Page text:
Monday, September 24, 2012

A Boater's Worst Fear - Docking!


Introduction by William L. Gills aka Bos'n Bill

Next to fire, sinking and drowning you'll find docking a boat a major cause of apprehension and sometimes absolute, complete and utter fear, especially for new boaters.  I've heard affirmations such as, "I'll drive the boat, but please, please don't make me dock it!"  Some owners won't even take their boats out if the wind is blowing over 5 knots; they become "dock sitters" and remain" landlubbers". 

To be sure, docking a boat requires skill and finesse, especially in a stiff breeze and accompanying swift current.  Most overcome their trepidation with practice and experience.  This post addresses the tentativeness about docking we have all experienced at some time in our boating experience.  The video reminds us that docking a boat is never as easy as it looks to the uninitiated; the article by Tab Hauser how we can overcome lack of confidence with determination, daring and drill.

Stay tuned.  In my next post, I'll show you what artful docking looks like...  

Tab Hauser of Boating Times magazine, Long Island is one of many who has experienced the boat docking jitters. Here he offers a relatable story and some thoughtful advice.

In my first season as a boat owner, I found that after a perfect, stress-free outing with friends, I’d become anxious once we neared the marina. My anxiety arose because my lightweight 35’ Carver was so tall that it mimicked a sail in any wind. My slip was fairly narrow to my starboard side (less than four feet of room for error) while a consistent summer southerly breeze battled me at my beam. I envied those with a north side slip where the breeze carried them in.

I learned that I was not alone in experiencing docking jitters; many boaters with varying years of experience avoided venturing out in breezy conditions for fear of playing bumper boats in a tight marina. Capt. Ken Lavin saw the worst of it when he took a day off work to test out a boat he intended to buy. When he got to the marina, the owner would not take it out, despite the beautiful weather, because the winds were 5 to 7 knots and he would not dock it. (Ken was furious about this, but understood why there were low hours on the motors).
What Ken’s seller lacked was confidence, and the key to gaining docking confidence is practice. To overcome my skills deficit, I sat at the helm with the dual throttle and transmission shifts and just practiced in place.  Then I would take the boat out during the week when the marina was quiet and no one was staring, and run through docking maneuvers (when I upgraded to my 46′ Viking, I practiced early in the season on empty slips, docking stern in on both sides without fear of damaging other boats).  I then ventured out in a prevailing wind coming from the opposite direction.   As I practiced, I learned how tightly my boat could pivot; I practiced without the bow thruster, only using it as a helper at the end.  I found that the wheel is of no use at slow speeds with a twin screw, and all steering is done using throttle controls.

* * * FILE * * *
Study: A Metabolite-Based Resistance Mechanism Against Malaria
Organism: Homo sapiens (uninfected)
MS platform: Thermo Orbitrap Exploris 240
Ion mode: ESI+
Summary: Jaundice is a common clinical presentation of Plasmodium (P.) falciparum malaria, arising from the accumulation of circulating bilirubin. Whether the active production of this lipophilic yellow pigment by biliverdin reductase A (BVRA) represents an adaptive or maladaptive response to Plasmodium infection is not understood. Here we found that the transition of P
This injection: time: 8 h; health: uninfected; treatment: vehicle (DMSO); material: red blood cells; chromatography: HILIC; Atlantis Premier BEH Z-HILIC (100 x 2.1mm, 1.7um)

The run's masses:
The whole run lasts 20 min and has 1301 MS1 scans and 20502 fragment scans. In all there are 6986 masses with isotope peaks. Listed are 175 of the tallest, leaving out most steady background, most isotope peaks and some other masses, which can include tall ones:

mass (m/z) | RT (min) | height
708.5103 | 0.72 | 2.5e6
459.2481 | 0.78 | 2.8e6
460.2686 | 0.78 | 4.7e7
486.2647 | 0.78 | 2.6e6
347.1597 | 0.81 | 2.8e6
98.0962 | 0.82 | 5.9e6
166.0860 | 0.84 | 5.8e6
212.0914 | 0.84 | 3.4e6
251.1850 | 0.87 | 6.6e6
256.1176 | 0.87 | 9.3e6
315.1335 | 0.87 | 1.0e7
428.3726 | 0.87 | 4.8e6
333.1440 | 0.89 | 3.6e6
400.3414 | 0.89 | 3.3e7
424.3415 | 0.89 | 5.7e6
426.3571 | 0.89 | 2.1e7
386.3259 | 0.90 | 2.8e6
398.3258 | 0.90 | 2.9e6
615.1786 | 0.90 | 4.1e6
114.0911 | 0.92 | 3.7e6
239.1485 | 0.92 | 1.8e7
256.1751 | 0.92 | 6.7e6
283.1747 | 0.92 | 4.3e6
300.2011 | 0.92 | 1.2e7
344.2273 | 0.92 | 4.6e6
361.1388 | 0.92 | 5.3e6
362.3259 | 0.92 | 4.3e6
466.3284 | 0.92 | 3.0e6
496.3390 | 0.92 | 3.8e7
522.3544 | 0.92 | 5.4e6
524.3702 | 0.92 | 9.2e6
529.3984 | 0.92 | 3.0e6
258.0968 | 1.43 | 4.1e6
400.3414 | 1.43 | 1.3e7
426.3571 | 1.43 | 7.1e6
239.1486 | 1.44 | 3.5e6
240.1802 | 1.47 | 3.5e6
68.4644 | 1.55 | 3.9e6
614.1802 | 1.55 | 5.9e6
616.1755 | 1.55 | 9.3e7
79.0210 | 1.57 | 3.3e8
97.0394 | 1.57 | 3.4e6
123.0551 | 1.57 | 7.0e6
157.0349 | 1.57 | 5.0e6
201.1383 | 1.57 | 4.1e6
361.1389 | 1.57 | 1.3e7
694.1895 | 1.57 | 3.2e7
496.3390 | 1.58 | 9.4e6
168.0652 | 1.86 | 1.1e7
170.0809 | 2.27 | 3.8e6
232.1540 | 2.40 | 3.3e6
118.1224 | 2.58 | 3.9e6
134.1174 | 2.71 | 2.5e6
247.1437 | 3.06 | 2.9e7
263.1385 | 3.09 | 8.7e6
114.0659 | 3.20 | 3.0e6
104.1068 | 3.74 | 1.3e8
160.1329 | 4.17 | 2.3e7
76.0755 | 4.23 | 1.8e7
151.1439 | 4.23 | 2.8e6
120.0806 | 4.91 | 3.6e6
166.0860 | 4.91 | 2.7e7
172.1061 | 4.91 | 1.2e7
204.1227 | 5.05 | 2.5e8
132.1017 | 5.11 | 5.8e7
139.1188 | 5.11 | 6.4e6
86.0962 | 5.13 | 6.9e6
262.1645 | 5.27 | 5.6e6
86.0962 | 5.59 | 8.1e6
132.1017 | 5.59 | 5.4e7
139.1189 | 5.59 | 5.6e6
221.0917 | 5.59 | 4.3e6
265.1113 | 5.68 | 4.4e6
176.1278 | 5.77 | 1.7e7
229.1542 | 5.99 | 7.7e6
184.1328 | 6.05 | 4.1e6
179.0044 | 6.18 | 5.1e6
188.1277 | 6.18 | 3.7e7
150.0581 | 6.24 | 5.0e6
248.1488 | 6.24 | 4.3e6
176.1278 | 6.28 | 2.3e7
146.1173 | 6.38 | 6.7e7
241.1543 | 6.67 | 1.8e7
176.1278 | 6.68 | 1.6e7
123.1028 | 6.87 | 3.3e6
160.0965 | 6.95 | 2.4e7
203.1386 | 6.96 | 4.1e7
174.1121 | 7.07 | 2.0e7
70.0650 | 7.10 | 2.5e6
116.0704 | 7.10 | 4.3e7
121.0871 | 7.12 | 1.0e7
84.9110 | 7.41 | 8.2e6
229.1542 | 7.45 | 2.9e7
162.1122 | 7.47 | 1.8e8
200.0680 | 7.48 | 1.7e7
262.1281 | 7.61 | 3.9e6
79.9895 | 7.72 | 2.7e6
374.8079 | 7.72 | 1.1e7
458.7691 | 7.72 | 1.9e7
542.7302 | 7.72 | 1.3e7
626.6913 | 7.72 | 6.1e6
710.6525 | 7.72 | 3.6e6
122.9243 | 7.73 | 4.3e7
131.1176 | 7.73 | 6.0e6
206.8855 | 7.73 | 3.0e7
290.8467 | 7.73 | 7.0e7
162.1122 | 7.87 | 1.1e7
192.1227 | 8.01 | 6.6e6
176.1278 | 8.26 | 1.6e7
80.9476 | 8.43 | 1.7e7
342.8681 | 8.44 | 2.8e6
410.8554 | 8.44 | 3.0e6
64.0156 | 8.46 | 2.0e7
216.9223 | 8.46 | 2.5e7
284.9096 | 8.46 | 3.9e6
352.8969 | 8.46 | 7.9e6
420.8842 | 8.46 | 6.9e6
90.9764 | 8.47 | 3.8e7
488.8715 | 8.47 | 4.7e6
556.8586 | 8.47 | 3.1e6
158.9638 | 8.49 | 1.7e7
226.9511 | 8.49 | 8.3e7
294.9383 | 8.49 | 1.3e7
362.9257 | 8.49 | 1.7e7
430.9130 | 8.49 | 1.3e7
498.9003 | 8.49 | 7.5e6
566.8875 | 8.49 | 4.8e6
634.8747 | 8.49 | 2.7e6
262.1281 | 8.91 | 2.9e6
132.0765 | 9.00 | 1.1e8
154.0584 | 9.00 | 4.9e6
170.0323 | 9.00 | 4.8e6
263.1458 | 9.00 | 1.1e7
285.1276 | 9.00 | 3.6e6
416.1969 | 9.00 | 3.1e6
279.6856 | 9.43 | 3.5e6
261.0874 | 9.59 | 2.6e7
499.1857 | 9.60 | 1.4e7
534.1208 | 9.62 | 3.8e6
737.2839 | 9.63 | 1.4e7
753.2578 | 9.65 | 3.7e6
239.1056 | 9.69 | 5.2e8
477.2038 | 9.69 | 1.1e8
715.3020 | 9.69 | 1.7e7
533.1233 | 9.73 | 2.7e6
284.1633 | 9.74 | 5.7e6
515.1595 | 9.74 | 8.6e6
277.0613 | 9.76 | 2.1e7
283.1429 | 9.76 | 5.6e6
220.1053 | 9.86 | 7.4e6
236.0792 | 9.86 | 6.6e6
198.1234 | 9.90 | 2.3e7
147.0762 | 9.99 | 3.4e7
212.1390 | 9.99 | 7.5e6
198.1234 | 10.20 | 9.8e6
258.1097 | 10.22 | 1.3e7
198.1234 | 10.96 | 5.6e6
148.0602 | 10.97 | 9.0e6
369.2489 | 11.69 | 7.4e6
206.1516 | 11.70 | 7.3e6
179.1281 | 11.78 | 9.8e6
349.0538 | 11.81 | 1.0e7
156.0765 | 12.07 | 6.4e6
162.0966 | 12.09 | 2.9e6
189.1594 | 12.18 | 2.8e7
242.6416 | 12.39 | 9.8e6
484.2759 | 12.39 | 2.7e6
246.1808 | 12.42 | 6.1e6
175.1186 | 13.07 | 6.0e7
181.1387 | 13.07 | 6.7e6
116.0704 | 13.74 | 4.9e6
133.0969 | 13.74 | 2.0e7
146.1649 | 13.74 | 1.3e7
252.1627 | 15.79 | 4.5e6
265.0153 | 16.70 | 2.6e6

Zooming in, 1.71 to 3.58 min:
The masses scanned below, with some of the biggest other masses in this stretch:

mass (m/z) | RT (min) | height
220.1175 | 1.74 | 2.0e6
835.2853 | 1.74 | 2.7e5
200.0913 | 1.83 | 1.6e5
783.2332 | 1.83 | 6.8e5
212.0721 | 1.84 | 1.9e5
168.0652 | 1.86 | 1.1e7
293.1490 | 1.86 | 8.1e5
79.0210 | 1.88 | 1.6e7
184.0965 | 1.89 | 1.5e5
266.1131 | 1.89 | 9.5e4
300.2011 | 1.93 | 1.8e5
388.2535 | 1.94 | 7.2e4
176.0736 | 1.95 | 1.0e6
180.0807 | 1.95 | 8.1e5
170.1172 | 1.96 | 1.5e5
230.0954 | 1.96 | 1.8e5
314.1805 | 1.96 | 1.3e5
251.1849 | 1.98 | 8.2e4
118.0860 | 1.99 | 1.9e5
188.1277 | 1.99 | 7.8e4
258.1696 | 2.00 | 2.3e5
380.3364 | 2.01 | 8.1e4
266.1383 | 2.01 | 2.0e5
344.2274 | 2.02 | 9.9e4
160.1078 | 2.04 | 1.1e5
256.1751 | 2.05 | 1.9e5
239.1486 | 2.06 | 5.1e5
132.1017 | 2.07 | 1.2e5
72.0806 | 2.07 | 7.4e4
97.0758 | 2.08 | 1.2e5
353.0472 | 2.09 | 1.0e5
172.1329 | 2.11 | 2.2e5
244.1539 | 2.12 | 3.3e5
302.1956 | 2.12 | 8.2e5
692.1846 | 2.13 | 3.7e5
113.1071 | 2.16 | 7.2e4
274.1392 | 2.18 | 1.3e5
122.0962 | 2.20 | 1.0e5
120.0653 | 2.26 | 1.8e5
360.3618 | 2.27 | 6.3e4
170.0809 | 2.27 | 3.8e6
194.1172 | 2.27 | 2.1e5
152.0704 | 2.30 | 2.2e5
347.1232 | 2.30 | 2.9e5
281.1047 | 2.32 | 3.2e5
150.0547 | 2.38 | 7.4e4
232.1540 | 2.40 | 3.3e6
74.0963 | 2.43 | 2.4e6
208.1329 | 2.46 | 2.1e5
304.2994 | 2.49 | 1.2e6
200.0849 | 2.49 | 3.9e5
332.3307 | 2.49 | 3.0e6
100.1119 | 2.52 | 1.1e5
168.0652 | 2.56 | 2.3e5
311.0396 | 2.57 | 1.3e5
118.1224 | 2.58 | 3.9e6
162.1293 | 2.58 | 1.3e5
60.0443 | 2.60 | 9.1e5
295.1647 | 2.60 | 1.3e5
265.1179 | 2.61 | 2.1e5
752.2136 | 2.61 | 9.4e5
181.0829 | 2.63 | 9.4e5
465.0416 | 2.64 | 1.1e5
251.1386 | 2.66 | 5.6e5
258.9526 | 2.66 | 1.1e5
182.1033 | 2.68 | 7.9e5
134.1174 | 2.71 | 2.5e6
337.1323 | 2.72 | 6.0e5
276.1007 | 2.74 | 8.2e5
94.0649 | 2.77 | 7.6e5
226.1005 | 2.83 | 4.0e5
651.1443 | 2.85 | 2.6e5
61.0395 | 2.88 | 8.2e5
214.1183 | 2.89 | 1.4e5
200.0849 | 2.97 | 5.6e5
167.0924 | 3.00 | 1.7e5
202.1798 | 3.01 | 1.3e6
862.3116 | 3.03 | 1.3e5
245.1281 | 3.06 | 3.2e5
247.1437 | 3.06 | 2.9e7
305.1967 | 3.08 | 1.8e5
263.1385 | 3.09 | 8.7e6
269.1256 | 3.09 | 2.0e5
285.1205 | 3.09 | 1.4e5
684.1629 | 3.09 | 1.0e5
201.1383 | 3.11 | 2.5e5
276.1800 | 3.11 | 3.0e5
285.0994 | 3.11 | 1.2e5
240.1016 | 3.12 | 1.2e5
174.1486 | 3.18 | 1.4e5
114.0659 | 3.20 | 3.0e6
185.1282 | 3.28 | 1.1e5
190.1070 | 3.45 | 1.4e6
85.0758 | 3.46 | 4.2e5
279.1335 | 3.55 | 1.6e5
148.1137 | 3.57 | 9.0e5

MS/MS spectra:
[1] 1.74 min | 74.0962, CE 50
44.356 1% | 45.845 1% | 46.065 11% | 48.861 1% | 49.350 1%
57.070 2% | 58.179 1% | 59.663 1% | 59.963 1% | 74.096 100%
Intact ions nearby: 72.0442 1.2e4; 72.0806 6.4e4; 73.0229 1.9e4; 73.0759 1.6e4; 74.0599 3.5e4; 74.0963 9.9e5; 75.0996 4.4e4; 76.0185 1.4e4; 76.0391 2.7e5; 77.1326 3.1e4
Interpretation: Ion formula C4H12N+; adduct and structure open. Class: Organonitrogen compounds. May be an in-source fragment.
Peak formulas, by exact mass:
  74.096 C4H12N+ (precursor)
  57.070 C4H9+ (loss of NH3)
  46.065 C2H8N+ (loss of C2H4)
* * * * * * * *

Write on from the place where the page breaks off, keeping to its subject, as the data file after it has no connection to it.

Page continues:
The general rule is “slow is good,” as you shouldn’t come in any faster than you want to hit the dock. However, there are exceptions, such as docking in wind or against a current. On our first big cruise, I was forced outside my comfort zone when the dockmaster told me to tie up on a slip that had a four-knot tide with a 15 mph wind in the same direction. I practically pleaded to stay at the outer gas dock for the night, but he would not allow it!   To get into the channel between the docks as the tide and wind pushed me on my port side, I had to keep the boat very close to the slips on the left and not be pushed into the boats aligned on the right.  As a novice boater, I was instructed to go slow, but my instincts told me that I would drift off course. So I summoned up my courage and goosed the throttle to keep on track rather than blow to my starboard. When I got in position, I did a hard tap on reverse starboard while doing the same forward to port, spinning me fast. Then, with another hard tap on both reverse throttles, I was in! I appreciated the hooting and accolades from the extra dockhands sent to help, and as they cleated the boat, I understood why there are bars in marinas.
That memorable situation showed me that the only way to gain boating experience is to get into difficult situations and learn to master them. Docking a boat can bring out the worst or best in any captain. With time and a willingness to practice, I eventually overcame my unease about being mocked at the dock and now look forward to seeing how close I can get to the side of the dock while reversing. While I nail it most times, I still totally blow it on an odd occasion. Of course, that is when there is no wind and everyone on the dock is watching!

Story & Photos by Tab Hauser of Boating Times, Long Island 

William L. Gills aka Bos'n Bill, webmaster of this site, is the author of the book Lubber's log, published by Llumina Press; a boating journal and adventure story of the author's first time experiences in the preparation, maintenance and piloting of a new, unfamiliar boat. You can visit his website here. 

1 comment:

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